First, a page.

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BUAR classifies certain shipwrecks and other underwater archaeological resources as "Exempted Sites" for a variety of reasons, including (but not limited to): commonly known location, previous salvage, recreational value, educational value, or lack of significant archaeological or historical value. Recreational diving activities on these sites, including casual artifact collection, do not require a BUAR permit. However, any major disruption of the site is prohibited. The intent of creating an exempted shipwreck site is to preserve such sites for the continued enjoyment of the recreational diving community, who is encouraged to protect these sites for the continued enjoyment of all.
Note: All dives are conducted at your own risk. The Commonwealth of Massachusetts accepts no responsibility for loss of any kind, including personal injury or property damage. The Commonwealth of Massachusetts assumes no liability for inaccuracies in dive information contained in these pages including site locations and dive conditions.
Description: freighter, steel.Dimensions: length 422.8 ft., width 57 ft., depth 34.8 ft.Tonnage: gross 7,198.Propulsion: steam, propeller.Cargo: none.
Date Sunk: April 2, 1946.Cause: stranded.Location: Flat Ground, Rockport.Coordinates: latitude 42° 40' 38" N; longitude 70° 35' 03" W.
The evening of April 1, 1946 found the Charles S. Haight off Cape Ann, returning "in ballast" (without cargo) to New York after delivering coal to Newport, England. Visibility was poor, the seas were rough and a strong southeast wind was blowing. At the helm Richard Young of Detroit, Michigan, reported the freighter on a course of 215° traveling in a southwesterly direction. At 12:07AM, April 2, the Haight suddenly ground to a halt. Without radar and with poor visibility, the freighter was blown inshore by southeasterly winds and onto the Flatground inside the Dry Salvages, 1.5 miles east of Rockport.
Light as it was, without a cargo, the steamer slid high on the ledge and resisted all attempts to free it. The vessel radioed that its double-bottomed hull had been punctured near the No.5 hold, but otherwise the rest of the freighter was intact. Heavy seas pounded the stranded steamer against the ledge and soon water was flooding the rest of ship. At first, the pumps kept up with the deluge. However, by noon, Captain Mano ordered 29 of his crew to the lifeboats as rising waters in the engine room threatened a boiler explosion. For two hours, the crew members sat it out until the danger passed. At 3:30 PM, they were removed to the Coast Guard Cutter Ojibwa, standing by the vessel in case it broke up in the heavy seas.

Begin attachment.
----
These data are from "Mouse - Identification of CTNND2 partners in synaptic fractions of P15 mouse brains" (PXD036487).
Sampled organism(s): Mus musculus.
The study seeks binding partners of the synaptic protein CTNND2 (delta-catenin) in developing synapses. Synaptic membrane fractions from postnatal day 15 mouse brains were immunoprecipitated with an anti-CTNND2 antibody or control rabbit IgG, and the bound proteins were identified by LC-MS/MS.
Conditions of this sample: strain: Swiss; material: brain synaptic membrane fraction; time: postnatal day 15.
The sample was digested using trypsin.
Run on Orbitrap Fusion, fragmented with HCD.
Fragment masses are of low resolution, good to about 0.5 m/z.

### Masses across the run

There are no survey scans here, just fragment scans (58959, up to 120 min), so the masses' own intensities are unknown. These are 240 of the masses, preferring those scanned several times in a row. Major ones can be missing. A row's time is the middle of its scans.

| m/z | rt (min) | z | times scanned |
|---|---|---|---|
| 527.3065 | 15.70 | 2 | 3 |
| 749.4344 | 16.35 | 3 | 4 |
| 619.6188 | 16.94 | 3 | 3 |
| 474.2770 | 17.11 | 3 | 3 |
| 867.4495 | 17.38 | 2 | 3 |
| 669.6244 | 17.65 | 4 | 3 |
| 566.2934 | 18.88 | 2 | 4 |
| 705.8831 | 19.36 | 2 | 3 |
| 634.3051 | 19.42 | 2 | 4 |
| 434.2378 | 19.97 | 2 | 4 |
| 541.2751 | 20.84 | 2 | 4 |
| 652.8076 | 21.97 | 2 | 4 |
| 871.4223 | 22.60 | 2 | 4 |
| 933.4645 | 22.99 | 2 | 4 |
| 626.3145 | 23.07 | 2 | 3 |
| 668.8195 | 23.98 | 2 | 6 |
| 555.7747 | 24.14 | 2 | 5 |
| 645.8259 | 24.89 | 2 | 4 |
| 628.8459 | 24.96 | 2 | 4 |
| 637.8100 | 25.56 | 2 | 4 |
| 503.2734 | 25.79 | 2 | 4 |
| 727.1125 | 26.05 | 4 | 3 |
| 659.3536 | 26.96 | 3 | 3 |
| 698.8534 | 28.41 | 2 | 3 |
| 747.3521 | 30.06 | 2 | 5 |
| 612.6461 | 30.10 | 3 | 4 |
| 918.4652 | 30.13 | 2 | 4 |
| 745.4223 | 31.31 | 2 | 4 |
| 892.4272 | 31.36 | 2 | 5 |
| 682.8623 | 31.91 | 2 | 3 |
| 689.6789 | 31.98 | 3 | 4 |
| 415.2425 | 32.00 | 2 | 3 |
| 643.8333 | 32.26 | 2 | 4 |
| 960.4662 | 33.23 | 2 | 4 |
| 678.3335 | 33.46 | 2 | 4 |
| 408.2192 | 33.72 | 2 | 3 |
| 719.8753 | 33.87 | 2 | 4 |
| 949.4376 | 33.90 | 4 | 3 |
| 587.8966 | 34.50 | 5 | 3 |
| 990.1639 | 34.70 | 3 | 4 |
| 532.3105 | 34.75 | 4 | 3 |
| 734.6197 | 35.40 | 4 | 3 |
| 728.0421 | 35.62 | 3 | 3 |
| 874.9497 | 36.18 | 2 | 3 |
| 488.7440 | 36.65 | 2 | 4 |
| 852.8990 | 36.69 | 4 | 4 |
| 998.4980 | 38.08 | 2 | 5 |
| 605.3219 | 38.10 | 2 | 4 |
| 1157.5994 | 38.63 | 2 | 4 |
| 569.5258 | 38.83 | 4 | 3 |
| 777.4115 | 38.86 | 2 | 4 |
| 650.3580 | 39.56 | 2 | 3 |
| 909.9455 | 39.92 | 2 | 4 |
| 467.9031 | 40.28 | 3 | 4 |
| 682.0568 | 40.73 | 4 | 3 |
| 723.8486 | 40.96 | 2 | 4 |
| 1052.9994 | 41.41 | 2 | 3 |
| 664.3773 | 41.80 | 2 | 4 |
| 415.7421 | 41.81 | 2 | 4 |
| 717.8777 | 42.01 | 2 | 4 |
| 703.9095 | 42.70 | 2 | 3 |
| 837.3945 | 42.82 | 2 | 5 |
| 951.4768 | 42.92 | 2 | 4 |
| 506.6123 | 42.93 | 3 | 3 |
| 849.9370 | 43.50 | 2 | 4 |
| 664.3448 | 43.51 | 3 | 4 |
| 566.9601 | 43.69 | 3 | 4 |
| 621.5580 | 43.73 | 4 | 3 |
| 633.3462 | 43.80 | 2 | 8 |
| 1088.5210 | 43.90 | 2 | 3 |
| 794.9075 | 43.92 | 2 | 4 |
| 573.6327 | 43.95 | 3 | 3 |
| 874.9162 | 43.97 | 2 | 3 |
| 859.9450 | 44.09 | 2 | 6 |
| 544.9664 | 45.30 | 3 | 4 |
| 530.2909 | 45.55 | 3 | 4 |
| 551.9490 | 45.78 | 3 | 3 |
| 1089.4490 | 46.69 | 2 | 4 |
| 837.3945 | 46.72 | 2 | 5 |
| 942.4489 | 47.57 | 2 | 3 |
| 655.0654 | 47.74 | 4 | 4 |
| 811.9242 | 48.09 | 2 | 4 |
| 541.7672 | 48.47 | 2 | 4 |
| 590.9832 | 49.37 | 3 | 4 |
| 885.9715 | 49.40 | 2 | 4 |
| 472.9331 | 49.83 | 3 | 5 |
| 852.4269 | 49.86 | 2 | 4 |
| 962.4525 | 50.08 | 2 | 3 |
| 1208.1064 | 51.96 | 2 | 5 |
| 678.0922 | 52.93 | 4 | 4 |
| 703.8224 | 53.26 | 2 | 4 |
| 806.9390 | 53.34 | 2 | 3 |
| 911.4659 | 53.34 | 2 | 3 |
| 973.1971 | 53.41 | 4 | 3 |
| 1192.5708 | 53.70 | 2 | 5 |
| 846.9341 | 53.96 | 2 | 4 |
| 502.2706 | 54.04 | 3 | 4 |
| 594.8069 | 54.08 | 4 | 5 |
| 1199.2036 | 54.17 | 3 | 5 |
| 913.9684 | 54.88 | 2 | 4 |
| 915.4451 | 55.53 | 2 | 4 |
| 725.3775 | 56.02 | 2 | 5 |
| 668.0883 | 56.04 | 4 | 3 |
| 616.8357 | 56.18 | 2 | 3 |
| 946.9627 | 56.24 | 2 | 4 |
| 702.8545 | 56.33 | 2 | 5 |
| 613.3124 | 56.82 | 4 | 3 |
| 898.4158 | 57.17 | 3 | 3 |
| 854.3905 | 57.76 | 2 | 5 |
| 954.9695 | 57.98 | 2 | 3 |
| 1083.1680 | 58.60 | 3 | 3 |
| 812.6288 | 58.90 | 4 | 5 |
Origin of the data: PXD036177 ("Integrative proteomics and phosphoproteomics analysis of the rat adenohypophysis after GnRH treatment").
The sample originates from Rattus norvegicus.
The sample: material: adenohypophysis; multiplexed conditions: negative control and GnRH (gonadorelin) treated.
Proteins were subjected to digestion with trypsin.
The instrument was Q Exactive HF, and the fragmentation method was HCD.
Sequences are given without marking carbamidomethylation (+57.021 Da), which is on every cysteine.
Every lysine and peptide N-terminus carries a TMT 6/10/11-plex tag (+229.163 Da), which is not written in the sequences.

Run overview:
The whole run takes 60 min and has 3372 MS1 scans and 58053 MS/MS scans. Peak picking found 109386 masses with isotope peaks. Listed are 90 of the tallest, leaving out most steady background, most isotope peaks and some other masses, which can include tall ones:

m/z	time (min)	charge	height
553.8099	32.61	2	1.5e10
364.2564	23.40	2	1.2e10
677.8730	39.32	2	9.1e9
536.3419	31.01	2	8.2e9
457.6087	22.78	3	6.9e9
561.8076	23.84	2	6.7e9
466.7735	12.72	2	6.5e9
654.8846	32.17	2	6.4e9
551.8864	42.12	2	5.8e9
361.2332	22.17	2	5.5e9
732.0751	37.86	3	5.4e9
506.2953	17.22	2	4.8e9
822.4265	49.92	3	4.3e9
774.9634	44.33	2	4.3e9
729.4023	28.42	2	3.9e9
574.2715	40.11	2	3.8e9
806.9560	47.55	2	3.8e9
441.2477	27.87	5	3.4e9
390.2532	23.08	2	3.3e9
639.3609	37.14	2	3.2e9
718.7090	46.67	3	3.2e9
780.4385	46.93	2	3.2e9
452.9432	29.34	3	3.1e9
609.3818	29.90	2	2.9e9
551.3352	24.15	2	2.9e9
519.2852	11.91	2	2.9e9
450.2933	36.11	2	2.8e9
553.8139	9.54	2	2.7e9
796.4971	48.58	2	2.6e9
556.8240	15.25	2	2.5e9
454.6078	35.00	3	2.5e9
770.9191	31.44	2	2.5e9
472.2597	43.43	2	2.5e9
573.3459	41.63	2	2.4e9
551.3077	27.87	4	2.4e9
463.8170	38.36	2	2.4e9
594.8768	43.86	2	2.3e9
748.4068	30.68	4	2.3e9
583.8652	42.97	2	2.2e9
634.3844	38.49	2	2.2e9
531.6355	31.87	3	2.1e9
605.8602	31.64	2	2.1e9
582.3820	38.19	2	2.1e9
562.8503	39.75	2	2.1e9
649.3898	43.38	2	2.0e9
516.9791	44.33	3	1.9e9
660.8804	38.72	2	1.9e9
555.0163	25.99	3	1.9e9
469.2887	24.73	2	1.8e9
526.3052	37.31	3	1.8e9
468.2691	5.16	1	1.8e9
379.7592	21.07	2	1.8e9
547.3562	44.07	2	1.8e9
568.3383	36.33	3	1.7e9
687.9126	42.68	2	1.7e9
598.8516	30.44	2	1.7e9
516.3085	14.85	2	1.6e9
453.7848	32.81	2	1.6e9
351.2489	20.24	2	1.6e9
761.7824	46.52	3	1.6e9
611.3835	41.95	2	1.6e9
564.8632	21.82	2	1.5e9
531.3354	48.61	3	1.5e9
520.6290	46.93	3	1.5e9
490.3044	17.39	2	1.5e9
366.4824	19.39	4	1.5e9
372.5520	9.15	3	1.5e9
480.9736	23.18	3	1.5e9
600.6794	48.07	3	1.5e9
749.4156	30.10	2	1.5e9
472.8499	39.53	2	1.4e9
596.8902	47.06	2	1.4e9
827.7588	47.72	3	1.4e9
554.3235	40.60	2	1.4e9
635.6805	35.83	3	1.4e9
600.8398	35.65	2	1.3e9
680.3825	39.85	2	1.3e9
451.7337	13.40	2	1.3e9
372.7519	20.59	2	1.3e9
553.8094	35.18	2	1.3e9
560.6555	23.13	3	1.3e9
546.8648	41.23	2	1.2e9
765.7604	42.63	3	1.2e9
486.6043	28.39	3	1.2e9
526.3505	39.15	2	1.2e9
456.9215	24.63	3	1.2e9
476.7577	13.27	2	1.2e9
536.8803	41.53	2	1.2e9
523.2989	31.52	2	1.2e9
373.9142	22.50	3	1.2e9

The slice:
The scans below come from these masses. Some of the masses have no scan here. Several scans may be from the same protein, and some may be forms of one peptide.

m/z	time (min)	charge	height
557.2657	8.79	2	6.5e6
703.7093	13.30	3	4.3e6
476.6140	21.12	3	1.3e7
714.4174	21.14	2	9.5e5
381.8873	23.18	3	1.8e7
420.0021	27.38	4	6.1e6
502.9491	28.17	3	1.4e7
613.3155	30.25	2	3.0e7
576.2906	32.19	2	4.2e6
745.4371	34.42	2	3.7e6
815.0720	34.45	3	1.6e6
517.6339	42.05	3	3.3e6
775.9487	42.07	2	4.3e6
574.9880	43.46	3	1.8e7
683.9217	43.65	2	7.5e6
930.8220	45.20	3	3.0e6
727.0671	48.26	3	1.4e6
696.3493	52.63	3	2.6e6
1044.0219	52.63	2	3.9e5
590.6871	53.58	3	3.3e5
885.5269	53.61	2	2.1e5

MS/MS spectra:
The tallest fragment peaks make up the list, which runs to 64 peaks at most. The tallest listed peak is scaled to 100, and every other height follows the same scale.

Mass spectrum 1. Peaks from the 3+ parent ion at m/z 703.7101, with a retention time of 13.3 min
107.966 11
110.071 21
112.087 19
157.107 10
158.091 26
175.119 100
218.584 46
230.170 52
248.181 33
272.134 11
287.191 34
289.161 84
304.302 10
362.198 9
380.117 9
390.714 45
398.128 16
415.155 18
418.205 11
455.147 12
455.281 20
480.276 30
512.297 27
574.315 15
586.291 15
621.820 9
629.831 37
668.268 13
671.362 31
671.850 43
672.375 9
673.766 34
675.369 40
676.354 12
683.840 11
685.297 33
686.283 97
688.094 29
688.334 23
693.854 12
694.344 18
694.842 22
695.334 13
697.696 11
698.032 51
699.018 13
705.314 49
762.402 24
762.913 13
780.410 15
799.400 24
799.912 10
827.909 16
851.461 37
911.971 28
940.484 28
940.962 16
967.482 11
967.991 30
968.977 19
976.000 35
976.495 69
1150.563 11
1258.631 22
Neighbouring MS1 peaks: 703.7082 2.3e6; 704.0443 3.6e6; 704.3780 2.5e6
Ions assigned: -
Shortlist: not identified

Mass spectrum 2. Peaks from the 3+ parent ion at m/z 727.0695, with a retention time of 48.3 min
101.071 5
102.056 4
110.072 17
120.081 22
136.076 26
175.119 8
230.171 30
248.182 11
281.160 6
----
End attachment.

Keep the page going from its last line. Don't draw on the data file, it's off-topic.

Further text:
By late afternoon, seas had moderated and the Haight stopped pounding, but the damage was done. The vessel had been pushed atop the ledge to the midship section. The holds were flooded and there was 30 feet of water in its engine room. A representative of the vessels' Boston agents declared that the ship was "dead."
On April 5, the Boston newspapers reported there was no hope of saving the grounded vessel as it was breaking in two at the No.4 hold. By April 9, the Charles S. Haight was considered a total loss.
Depth in feet: maximum 30, minimum 10.Visibility in feet: average 20.
Over the years, Charles S. Haight's remains were reduced until only a vestige of its huge triple expansion steam engine can be seen at low tide. This can be found on the West Side of the Flat Ground.
Between high and low tides, strong currents flow over this wreck making even anchoring a difficult task. By late summer, it is often hard to discern rock from wreck due to a thick mat of algae. Most of the "wreckage" consists of steel beams and plates scattered atop the ledge. Hank Keatts (1988) reports that the bow remains can be found at "one half the distance between the engine and the breakwater."
Constructed: in 1944, at Brunswick, Georgia by the J.A. Jones Construction Co.Construction details: Liberty Ship.Crew: 49; Master: Capt. Joseph A. Mano.Owners: U.S. War Shipping Administration; Peabody & Lane, Boston Agents Operated by Marine Transport Lines.Home or Hailing Port: Brunswick, Georgia.Former Name(s) and date(s):Official number: 246541. Country: U.S.A.Other Comments: The Charles S. Haight was one of over 2,700 Liberty Ships built during World War II. This class of vessels made a significant contribution to the war effort in the transport supplies.
Merritt Chapman and Scott of New York began salvage operations on the vessel, within days of its stranding. The vessel was not, at the time, considered a hazard to navigation.
Much of this vessel was removed as scrap by various salvers over the years. In 1958, shipwreck researcher/writer Brad W. Luther reported that "the bow and stern broke away from the mid-section and the stern disappeared from view. The bow projects about 10 feet above water and the mid-section was 40 feet above water at last report." By 1965, he reported that the vessel was reduced until only the main engine was above water.
Today only a remnant of the freighter's huge triple expansion steam engine bares at low water.
Boston Globe; April 2, 3, 4, 5, 1946Fisherman Magazine; August 22, 1991Merchant Vessels of the United States; 1947Merchant Vessels of the United States, Vessels Lost Chapter; 1948New England's Legacy of Shipwrecks; Keatts, 1988New England Shipwrecks; Luther, 1967New York Times; April 3, 4, 9, 1946The Liberty Ships; Sawyer and Mitchell, 1985Wrecks Below; B.W. Luther, 1958